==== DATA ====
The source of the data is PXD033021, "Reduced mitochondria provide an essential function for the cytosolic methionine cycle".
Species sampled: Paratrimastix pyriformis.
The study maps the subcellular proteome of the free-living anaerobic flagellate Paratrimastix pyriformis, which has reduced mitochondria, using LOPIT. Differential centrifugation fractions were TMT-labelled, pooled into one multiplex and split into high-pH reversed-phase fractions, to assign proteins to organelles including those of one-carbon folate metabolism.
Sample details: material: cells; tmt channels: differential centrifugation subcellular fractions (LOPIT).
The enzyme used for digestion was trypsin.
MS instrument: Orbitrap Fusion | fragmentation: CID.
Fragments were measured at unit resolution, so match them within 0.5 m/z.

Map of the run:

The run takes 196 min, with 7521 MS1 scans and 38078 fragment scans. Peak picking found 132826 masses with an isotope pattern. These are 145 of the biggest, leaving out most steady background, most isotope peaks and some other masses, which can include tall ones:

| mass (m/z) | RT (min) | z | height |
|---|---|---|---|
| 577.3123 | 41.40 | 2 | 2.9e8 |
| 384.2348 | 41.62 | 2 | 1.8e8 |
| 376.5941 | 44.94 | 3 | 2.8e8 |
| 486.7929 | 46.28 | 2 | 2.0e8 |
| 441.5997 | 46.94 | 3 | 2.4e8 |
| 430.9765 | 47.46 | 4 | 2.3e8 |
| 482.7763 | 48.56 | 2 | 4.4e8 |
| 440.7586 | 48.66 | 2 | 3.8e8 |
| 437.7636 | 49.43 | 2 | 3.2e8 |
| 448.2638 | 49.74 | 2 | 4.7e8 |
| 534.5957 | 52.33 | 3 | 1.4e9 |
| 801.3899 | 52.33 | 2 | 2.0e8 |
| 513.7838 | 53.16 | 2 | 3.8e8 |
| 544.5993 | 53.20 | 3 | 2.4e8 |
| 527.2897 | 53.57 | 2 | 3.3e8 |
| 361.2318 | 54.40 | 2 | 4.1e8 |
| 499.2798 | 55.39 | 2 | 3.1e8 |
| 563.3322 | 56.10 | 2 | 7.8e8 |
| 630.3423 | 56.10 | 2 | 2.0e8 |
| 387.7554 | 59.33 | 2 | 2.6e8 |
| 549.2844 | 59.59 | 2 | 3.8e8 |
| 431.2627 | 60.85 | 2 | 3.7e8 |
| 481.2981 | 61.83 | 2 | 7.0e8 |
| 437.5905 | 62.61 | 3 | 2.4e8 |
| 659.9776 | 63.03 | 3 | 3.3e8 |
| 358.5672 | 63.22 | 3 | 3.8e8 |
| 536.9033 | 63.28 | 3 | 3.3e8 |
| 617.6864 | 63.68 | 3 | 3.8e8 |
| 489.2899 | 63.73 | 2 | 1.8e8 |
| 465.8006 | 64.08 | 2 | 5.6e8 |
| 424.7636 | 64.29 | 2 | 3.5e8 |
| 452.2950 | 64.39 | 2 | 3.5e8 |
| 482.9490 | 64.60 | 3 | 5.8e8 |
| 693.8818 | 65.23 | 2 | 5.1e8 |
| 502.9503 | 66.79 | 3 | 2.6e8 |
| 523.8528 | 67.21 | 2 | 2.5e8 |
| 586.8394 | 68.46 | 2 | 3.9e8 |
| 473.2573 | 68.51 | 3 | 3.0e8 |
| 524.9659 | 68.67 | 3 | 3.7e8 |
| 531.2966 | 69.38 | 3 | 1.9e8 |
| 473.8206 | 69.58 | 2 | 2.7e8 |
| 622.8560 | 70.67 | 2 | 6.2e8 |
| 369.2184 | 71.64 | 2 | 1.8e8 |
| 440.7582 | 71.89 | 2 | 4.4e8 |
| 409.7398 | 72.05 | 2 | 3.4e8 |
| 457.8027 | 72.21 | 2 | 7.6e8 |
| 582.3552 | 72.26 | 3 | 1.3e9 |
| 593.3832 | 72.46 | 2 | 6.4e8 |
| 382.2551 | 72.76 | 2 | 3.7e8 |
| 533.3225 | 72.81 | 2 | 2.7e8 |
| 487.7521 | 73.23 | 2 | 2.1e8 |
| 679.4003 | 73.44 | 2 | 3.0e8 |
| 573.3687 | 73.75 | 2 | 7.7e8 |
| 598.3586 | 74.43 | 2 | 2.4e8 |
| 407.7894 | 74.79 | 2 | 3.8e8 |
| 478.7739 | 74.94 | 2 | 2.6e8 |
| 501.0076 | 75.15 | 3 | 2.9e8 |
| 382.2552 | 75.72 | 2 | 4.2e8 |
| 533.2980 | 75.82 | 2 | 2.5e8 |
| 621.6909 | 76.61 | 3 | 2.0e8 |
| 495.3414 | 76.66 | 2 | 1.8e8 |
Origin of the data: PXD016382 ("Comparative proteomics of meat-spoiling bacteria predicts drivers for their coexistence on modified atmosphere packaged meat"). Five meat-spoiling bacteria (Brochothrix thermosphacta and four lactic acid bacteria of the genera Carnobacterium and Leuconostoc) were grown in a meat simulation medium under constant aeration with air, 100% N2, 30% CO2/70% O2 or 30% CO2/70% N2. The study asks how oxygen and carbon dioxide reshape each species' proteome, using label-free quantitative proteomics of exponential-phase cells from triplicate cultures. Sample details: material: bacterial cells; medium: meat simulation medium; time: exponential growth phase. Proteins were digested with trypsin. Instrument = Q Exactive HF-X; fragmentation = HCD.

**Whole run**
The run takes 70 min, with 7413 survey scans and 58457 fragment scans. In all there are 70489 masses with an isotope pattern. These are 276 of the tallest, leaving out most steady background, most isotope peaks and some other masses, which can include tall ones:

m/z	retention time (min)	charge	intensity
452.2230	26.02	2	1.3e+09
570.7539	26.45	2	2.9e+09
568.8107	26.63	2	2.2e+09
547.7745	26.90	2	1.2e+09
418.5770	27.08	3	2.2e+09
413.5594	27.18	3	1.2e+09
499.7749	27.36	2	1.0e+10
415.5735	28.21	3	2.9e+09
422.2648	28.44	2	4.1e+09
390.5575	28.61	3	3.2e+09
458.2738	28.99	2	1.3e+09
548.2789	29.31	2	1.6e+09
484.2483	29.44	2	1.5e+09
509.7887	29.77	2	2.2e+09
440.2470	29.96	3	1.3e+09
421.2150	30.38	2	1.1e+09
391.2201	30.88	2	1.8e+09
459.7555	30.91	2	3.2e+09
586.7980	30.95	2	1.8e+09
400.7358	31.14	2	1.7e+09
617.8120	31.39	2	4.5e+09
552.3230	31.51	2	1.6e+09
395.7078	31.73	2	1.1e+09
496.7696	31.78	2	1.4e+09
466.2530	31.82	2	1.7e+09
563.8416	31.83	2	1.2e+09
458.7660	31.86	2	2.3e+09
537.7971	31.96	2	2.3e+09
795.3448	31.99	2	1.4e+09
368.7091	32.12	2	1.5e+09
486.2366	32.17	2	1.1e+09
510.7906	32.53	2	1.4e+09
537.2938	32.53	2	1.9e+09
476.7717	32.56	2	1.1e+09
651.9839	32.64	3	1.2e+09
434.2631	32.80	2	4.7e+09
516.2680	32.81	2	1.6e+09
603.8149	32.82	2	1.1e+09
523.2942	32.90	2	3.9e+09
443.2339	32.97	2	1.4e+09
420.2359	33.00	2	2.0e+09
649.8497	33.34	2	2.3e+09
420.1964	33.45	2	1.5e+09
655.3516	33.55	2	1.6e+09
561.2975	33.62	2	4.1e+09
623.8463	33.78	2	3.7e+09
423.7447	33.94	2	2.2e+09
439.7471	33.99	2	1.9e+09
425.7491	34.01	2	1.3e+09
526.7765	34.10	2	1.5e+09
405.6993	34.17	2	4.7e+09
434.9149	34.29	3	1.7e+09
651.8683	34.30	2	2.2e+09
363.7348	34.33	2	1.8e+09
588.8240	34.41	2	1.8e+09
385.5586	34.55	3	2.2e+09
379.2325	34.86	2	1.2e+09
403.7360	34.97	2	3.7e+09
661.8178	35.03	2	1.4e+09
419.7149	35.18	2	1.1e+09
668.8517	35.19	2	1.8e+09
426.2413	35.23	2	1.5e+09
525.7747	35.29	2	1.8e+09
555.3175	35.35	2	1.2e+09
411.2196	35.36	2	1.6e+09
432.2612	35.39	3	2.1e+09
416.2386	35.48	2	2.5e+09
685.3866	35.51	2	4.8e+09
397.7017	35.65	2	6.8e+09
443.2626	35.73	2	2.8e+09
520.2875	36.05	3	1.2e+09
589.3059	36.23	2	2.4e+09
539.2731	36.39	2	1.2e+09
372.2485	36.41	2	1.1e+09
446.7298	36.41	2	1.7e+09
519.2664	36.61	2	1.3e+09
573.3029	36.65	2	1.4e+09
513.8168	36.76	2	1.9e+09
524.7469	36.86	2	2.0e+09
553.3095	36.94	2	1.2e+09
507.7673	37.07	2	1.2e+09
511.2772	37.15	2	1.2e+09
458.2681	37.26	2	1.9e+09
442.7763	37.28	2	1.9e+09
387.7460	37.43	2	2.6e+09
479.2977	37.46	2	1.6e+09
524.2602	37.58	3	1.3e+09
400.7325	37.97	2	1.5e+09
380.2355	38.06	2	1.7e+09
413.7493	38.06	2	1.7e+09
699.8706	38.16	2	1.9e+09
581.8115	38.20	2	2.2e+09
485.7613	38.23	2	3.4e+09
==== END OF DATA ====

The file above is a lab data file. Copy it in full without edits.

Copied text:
The source of the data is PXD033021, "Reduced mitochondria provide an essential function for the cytosolic methionine cycle".
Species sampled: Paratrimastix pyriformis.
The study maps the subcellular proteome of the free-living anaerobic flagellate Paratrimastix pyriformis, which has reduced mitochondria, using LOPIT. Differential centrifugation fractions were TMT-labelled, pooled into one multiplex and split into high-pH reversed-phase fractions, to assign proteins to organelles including those of one-carbon folate metabolism.
Sample details: material: cells; tmt channels: differential centrifugation subcellular fractions (LOPIT).
The enzyme used for digestion was trypsin.
MS instrument: Orbitrap Fusion | fragmentation: CID.
Fragments were measured at unit resolution, so match them within 0.5 m/z.

Map of the run:

The run takes 196 min, with 7521 MS1 scans and 38078 fragment scans. Peak picking found 132826 masses with an isotope pattern. These are 145 of the biggest, leaving out most steady background, most isotope peaks and some other masses, which can include tall ones:

| mass (m/z) | RT (min) | z | height |
|---|---|---|---|
| 577.3123 | 41.40 | 2 | 2.9e8 |
| 384.2348 | 41.62 | 2 | 1.8e8 |
| 376.5941 | 44.94 | 3 | 2.8e8 |
| 486.7929 | 46.28 | 2 | 2.0e8 |
| 441.5997 | 46.94 | 3 | 2.4e8 |
| 430.9765 | 47.46 | 4 | 2.3e8 |
| 482.7763 | 48.56 | 2 | 4.4e8 |
| 440.7586 | 48.66 | 2 | 3.8e8 |
| 437.7636 | 49.43 | 2 | 3.2e8 |
| 448.2638 | 49.74 | 2 | 4.7e8 |
| 534.5957 | 52.33 | 3 | 1.4e9 |
| 801.3899 | 52.33 | 2 | 2.0e8 |
| 513.7838 | 53.16 | 2 | 3.8e8 |
| 544.5993 | 53.20 | 3 | 2.4e8 |
| 527.2897 | 53.57 | 2 | 3.3e8 |
| 361.2318 | 54.40 | 2 | 4.1e8 |
| 499.2798 | 55.39 | 2 | 3.1e8 |
| 563.3322 | 56.10 | 2 | 7.8e8 |
| 630.3423 | 56.10 | 2 | 2.0e8 |
| 387.7554 | 59.33 | 2 | 2.6e8 |
| 549.2844 | 59.59 | 2 | 3.8e8 |
| 431.2627 | 60.85 | 2 | 3.7e8 |
| 481.2981 | 61.83 | 2 | 7.0e8 |
| 437.5905 | 62.61 | 3 | 2.4e8 |
| 659.9776 | 63.03 | 3 | 3.3e8 |
| 358.5672 | 63.22 | 3 | 3.8e8 |
| 536.9033 | 63.28 | 3 | 3.3e8 |
| 617.6864 | 63.68 | 3 | 3.8e8 |
| 489.2899 | 63.73 | 2 | 1.8e8 |
| 465.8006 | 64.08 | 2 | 5.6e8 |
| 424.7636 | 64.29 | 2 | 3.5e8 |
| 452.2950 | 64.39 | 2 | 3.5e8 |
| 482.9490 | 64.60 | 3 | 5.8e8 |
| 693.8818 | 65.23 | 2 | 5.1e8 |
| 502.9503 | 66.79 | 3 | 2.6e8 |
| 523.8528 | 67.21 | 2 | 2.5e8 |
| 586.8394 | 68.46 | 2 | 3.9e8 |
| 473.2573 | 68.51 | 3 | 3.0e8 |
| 524.9659 | 68.67 | 3 | 3.7e8 |
| 531.2966 | 69.38 | 3 | 1.9e8 |
| 473.8206 | 69.58 | 2 | 2.7e8 |
| 622.8560 | 70.67 | 2 | 6.2e8 |
| 369.2184 | 71.64 | 2 | 1.8e8 |
| 440.7582 | 71.89 | 2 | 4.4e8 |
| 409.7398 | 72.05 | 2 | 3.4e8 |
| 457.8027 | 72.21 | 2 | 7.6e8 |
| 582.3552 | 72.26 | 3 | 1.3e9 |
| 593.3832 | 72.46 | 2 | 6.4e8 |
| 382.2551 | 72.76 | 2 | 3.7e8 |
| 533.3225 | 72.81 | 2 | 2.7e8 |
| 487.7521 | 73.23 | 2 | 2.1e8 |
| 679.4003 | 73.44 | 2 | 3.0e8 |
| 573.3687 | 73.75 | 2 | 7.7e8 |
| 598.3586 | 74.43 | 2 | 2.4e8 |
| 407.7894 | 74.79 | 2 | 3.8e8 |
| 478.7739 | 74.94 | 2 | 2.6e8 |
| 501.0076 | 75.15 | 3 | 2.9e8 |
| 382.2552 | 75.72 | 2 | 4.2e8 |
| 533.2980 | 75.82 | 2 | 2.5e8 |
| 621.6909 | 76.61 | 3 | 2.0e8 |
| 495.3414 | 76.66 | 2 | 1.8e8 |
Origin of the data: PXD016382 ("Comparative proteomics of meat-spoiling bacteria predicts drivers for their coexistence on modified atmosphere packaged meat"). Five meat-spoiling bacteria (Brochothrix thermosphacta and four lactic acid bacteria of the genera Carnobacterium and Leuconostoc) were grown in a meat simulation medium under constant aeration with air, 100% N2, 30% CO2/70% O2 or 30% CO2/70% N2. The study asks how oxygen and carbon dioxide reshape each species' proteome, using label-free quantitative proteomics of exponential-phase cells from triplicate cultures. Sample details: material: bacterial cells; medium: meat simulation medium; time: exponential growth phase. Proteins were digested with trypsin. Instrument = Q Exactive HF-X; fragmentation = HCD.

**Whole run**
The run takes 70 min, with 7413 survey scans and 58457 fragment scans. In all there are 70489 masses with an isotope pattern. These are 276 of the tallest, leaving out most steady background, most isotope peaks and some other masses, which can include tall ones:

m/z	retention time (min)	charge	intensity
452.2230	26.02	2	1.3e+09
570.7539	26.45	2	2.9e+09
568.8107	26.63	2	2.2e+09
547.7745	26.90	2	1.2e+09
418.5770	27.08	3	2.2e+09
413.5594	27.18	3	1.2e+09
499.7749	27.36	2	1.0e+10
415.5735	28.21	3	2.9e+09
422.2648	28.44	2	4.1e+09
390.5575	28.61	3	3.2e+09
458.2738	28.99	2	1.3e+09
548.2789	29.31	2	1.6e+09
484.2483	29.44	2	1.5e+09
509.7887	29.77	2	2.2e+09
440.2470	29.96	3	1.3e+09
421.2150	30.38	2	1.1e+09
391.2201	30.88	2	1.8e+09
459.7555	30.91	2	3.2e+09
586.7980	30.95	2	1.8e+09
400.7358	31.14	2	1.7e+09
617.8120	31.39	2	4.5e+09
552.3230	31.51	2	1.6e+09
395.7078	31.73	2	1.1e+09
496.7696	31.78	2	1.4e+09
466.2530	31.82	2	1.7e+09
563.8416	31.83	2	1.2e+09
458.7660	31.86	2	2.3e+09
537.7971	31.96	2	2.3e+09
795.3448	31.99	2	1.4e+09
368.7091	32.12	2	1.5e+09
486.2366	32.17	2	1.1e+09
510.7906	32.53	2	1.4e+09
537.2938	32.53	2	1.9e+09
476.7717	32.56	2	1.1e+09
651.9839	32.64	3	1.2e+09
434.2631	32.80	2	4.7e+09
516.2680	32.81	2	1.6e+09
603.8149	32.82	2	1.1e+09
523.2942	32.90	2	3.9e+09
443.2339	32.97	2	1.4e+09
420.2359	33.00	2	2.0e+09
649.8497	33.34	2	2.3e+09
420.1964	33.45	2	1.5e+09
655.3516	33.55	2	1.6e+09
561.2975	33.62	2	4.1e+09
623.8463	33.78	2	3.7e+09
423.7447	33.94	2	2.2e+09
439.7471	33.99	2	1.9e+09
425.7491	34.01	2	1.3e+09
526.7765	34.10	2	1.5e+09
405.6993	34.17	2	4.7e+09
434.9149	34.29	3	1.7e+09
651.8683	34.30	2	2.2e+09
363.7348	34.33	2	1.8e+09
588.8240	34.41	2	1.8e+09
385.5586	34.55	3	2.2e+09
379.2325	34.86	2	1.2e+09
403.7360	34.97	2	3.7e+09
661.8178	35.03	2	1.4e+09
419.7149	35.18	2	1.1e+09
668.8517	35.19	2	1.8e+09
426.2413	35.23	2	1.5e+09
525.7747	35.29	2	1.8e+09
555.3175	35.35	2	1.2e+09
411.2196	35.36	2	1.6e+09
432.2612	35.39	3	2.1e+09
416.2386	35.48	2	2.5e+09
685.3866	35.51	2	4.8e+09
397.7017	35.65	2	6.8e+09
443.2626	35.73	2	2.8e+09
520.2875	36.05	3	1.2e+09
589.3059	36.23	2	2.4e+09
539.2731	36.39	2	1.2e+09
372.2485	36.41	2	1.1e+09
446.7298	36.41	2	1.7e+09
519.2664	36.61	2	1.3e+09
573.3029	36.65	2	1.4e+09
513.8168	36.76	2	1.9e+09
524.7469	36.86	2	2.0e+09
553.3095	36.94	2	1.2e+09
507.7673	37.07	2	1.2e+09
511.2772	37.15	2	1.2e+09
458.2681	37.26	2	1.9e+09
442.7763	37.28	2	1.9e+09
387.7460	37.43	2	2.6e+09
479.2977	37.46	2	1.6e+09
524.2602	37.58	3	1.3e+09
400.7325	37.97	2	1.5e+09
380.2355	38.06	2	1.7e+09
413.7493	38.06	2	1.7e+09
699.8706	38.16	2	1.9e+09
581.8115	38.20	2	2.2e+09
485.7613	38.23	2	3.4e+09